Research published in the scientific journal Clinical and experimental immunology on March 9 shows that a peptide (small protein) called PEPITEM could provide a breakthrough approach to reducing the risk of type 2 diabetes and other obesity-related diseases such as fatty liver disease.
The researchers used an animal model of obesity to determine if PEPITEM, delivered by a slow-release pump, could prevent or reverse the effects of a high-fat diet on the pancreas. Excitingly, the results showed that the administration of PEPITEM significantly reduced the enlargement of
The research team was led by Dr Helen MCGettrick and Dr Asif Iqbal from the
The latest research, published in Clinical and Experimental Immunology, shows that the adiponectin-PEPITEM pathway also links obesity, the low-level inflammatory response that drives it, and pancreatic changes that precede diabetes.
Results showed that administration of PEPITEM while mice were on a high-fat diet significantly reduced the enlargement of insulin-producing beta cells in the pancreas and the number of white blood cells in visceral adipose tissue and the peritoneal cavity. , compared to controls.
The researchers also examined the potential of PEPITEM to reverse the changes caused by obesity, by feeding the animals a high-fat diet before treating them with PEPITEM. Surprisingly, they saw similar results. Dr Asif Iqbal commented: “Until now, we have understood very little how the inflammation that accompanies obesity drives pathology. These results show us that PEPITEM can both prevent and reverse the impact of obesity on the metabolism. The next step is to translate these exciting findings into therapies that can be used in humans.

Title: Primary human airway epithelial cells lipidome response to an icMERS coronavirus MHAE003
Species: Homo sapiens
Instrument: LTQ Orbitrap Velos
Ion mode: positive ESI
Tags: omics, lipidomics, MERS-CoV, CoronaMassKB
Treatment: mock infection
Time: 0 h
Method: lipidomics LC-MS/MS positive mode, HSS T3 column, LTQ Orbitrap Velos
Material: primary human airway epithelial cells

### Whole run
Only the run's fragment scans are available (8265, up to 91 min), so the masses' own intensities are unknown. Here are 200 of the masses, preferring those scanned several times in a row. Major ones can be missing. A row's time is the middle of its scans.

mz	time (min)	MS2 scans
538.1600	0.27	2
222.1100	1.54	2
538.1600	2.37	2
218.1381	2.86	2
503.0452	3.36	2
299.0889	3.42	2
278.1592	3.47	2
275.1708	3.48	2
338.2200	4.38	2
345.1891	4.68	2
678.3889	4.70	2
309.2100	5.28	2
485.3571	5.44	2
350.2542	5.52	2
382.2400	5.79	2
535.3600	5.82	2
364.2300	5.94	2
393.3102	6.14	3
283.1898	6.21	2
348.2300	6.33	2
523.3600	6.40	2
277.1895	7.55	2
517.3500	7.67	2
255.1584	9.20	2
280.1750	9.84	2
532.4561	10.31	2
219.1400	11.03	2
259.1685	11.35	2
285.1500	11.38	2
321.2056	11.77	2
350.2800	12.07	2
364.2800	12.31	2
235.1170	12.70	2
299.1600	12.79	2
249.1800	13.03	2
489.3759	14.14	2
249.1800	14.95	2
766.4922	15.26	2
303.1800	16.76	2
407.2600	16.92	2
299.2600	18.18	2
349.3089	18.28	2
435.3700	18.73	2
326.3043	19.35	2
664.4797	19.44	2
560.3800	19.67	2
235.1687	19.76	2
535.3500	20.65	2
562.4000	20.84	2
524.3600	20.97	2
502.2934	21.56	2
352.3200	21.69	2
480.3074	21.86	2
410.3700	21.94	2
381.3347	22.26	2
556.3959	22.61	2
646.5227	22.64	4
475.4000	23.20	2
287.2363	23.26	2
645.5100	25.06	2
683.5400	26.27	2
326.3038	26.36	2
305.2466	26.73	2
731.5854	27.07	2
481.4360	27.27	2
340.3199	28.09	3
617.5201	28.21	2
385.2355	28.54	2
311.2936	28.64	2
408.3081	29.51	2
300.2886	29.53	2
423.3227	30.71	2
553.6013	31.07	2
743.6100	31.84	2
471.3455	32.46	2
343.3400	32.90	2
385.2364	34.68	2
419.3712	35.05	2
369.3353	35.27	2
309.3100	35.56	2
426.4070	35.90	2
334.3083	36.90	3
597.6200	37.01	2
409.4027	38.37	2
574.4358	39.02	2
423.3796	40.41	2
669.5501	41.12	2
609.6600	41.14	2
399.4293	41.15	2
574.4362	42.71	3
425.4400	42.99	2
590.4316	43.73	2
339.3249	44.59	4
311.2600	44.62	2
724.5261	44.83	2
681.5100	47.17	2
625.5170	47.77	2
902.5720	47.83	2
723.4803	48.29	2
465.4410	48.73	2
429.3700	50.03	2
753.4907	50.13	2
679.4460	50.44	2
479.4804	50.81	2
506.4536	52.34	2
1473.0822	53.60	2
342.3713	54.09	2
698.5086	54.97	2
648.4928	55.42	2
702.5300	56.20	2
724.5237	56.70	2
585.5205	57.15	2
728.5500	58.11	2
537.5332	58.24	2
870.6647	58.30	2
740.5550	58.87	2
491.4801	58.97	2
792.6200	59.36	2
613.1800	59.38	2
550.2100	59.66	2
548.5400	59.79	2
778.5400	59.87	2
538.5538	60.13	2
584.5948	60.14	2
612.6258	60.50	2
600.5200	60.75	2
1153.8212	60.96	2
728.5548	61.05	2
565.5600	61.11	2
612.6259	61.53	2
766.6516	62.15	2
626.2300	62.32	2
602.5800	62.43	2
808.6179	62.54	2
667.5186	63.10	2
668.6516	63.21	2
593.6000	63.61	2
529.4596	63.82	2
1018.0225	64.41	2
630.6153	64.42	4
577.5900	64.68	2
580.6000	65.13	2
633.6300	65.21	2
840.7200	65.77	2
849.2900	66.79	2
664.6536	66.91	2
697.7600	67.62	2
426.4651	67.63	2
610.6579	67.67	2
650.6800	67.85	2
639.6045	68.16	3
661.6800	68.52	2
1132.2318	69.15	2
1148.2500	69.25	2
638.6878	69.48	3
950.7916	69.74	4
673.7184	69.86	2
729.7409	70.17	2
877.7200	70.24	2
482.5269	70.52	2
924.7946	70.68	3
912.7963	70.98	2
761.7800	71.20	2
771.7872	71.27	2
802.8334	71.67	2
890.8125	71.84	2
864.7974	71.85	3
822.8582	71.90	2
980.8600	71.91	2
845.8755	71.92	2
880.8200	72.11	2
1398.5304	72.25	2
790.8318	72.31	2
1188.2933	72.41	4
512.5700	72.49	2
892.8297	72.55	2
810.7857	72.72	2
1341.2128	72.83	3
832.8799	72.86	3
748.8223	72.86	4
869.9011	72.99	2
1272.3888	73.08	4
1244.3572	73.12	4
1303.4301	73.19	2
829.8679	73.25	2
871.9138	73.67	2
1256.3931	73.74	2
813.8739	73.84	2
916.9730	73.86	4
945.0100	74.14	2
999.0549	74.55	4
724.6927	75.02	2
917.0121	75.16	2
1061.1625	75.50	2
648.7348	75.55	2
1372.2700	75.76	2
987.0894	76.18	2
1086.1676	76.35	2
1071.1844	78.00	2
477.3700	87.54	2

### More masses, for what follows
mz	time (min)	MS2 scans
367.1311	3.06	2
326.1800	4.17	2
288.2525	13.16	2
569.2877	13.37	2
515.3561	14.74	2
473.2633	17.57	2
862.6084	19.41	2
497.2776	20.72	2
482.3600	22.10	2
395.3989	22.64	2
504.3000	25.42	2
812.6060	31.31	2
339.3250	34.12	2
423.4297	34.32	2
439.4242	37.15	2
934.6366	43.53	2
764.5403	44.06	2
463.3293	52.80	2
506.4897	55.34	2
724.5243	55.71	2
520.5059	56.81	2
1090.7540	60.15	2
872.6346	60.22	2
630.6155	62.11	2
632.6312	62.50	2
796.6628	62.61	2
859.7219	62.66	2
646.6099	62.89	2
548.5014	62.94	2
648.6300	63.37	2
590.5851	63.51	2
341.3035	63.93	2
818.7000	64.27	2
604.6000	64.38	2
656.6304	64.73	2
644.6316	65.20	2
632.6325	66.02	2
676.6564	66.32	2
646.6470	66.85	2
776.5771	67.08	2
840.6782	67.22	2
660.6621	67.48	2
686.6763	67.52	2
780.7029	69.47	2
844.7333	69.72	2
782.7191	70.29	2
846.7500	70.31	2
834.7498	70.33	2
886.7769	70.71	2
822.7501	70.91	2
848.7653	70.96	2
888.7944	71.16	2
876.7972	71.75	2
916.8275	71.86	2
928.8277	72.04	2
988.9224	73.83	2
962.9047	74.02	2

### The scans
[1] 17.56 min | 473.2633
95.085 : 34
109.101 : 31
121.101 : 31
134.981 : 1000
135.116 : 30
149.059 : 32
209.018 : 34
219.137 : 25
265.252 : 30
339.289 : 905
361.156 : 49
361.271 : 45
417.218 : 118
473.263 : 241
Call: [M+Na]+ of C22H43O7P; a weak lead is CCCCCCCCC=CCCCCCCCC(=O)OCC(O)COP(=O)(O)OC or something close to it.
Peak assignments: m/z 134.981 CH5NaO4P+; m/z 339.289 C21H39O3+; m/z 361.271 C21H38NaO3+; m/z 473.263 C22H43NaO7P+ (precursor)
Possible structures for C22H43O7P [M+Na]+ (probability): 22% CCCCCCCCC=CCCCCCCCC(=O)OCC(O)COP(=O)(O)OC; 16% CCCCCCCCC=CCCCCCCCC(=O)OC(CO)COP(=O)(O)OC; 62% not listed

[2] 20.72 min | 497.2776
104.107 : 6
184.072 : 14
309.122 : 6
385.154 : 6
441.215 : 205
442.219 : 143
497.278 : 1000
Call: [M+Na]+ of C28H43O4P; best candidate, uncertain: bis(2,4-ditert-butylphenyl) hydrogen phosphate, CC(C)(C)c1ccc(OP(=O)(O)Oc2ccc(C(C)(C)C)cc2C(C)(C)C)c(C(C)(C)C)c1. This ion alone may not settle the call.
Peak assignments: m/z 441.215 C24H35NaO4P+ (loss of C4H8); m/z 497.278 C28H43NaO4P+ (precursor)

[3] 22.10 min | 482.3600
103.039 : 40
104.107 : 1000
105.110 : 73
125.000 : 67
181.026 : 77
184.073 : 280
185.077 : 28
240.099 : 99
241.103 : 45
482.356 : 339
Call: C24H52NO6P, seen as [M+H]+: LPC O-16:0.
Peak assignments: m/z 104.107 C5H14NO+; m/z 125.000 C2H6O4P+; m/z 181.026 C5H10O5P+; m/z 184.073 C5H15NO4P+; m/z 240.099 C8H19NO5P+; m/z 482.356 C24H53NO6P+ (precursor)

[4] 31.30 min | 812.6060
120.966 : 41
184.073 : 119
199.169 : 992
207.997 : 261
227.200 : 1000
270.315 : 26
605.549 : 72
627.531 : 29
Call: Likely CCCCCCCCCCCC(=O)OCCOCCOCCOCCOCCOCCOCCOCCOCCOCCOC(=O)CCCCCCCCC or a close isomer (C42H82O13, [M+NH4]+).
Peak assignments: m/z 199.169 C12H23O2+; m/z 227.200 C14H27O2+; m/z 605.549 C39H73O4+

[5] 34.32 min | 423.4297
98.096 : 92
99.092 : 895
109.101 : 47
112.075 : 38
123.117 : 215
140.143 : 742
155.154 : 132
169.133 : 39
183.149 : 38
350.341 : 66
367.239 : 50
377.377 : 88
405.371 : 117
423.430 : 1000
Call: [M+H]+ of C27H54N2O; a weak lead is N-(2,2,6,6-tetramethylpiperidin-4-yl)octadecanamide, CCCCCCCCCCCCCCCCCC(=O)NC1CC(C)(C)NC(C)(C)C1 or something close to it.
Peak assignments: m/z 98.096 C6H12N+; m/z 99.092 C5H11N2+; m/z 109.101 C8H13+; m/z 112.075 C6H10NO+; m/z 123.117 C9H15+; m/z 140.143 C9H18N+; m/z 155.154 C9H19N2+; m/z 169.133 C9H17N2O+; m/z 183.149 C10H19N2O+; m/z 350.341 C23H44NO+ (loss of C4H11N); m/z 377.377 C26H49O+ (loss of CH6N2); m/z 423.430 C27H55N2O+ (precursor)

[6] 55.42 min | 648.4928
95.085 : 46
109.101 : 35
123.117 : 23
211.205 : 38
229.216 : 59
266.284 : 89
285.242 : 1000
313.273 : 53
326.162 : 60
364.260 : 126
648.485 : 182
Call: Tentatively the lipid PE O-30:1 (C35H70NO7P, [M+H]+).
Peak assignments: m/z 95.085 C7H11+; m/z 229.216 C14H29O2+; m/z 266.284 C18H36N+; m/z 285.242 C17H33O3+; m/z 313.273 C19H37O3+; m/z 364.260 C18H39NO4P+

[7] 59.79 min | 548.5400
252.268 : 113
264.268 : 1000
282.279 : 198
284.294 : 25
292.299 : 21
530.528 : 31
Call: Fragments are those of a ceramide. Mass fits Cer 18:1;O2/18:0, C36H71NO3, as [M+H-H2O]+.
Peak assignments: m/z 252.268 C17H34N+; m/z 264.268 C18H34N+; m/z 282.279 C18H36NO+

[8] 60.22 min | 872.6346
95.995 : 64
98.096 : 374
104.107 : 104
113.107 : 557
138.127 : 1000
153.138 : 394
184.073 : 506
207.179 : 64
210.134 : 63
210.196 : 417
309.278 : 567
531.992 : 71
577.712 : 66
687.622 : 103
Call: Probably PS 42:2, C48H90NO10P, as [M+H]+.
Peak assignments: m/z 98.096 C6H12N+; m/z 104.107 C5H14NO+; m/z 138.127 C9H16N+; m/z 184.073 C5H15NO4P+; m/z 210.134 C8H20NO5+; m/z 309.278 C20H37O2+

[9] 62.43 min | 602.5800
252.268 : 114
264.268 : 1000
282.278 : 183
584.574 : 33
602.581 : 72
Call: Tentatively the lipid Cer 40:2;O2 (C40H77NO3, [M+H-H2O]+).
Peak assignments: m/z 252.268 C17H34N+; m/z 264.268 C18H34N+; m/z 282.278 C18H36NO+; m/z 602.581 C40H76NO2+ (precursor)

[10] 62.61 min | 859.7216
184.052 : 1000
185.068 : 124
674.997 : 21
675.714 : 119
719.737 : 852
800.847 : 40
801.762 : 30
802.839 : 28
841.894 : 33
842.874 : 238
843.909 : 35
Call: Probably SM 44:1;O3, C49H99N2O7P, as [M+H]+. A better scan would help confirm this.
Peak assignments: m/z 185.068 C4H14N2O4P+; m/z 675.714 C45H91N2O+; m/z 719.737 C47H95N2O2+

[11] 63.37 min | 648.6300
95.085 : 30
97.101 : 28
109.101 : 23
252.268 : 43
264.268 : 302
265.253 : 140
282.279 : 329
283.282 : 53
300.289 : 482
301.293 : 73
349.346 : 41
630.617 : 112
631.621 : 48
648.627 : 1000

Professor Ed Rainger from the Institute of Cardiovascular Sciences in Birmingham led the team that first identified PEPITEM. He commented: “We are all very excited about these latest results. PEPITEM is a natural peptide. We have already shown that it has effects on several organs and now, for the first time, we have shown that PEPITEM is effective in a model of disease process that is not driven by the immune system alone.
Reference: “PEPITEM modulates leukocyte trafficking to reduce obesity-induced inflammation” by Laleh Pezhman, Sophie J Hopkin, Jenefa Begum, Silke Heising, Daniela Nasteska, Mussarat Wahid, G Ed Rainger, David J Hodson, Asif J Iqbal, Myriam Chimen and Helen M McGettrick, March 9, 2023, Clinical and experimental immunology.
The University of Birmingham Enterprise had previously filed patent applications covering the compositions and therapeutic uses of PEPITEM, and has now filed another application covering its use in the prophylaxis or treatment of inflammatory conditions associated with obesity, including chronic low-grade systemic inflammation and pancreatic beta – cell damage.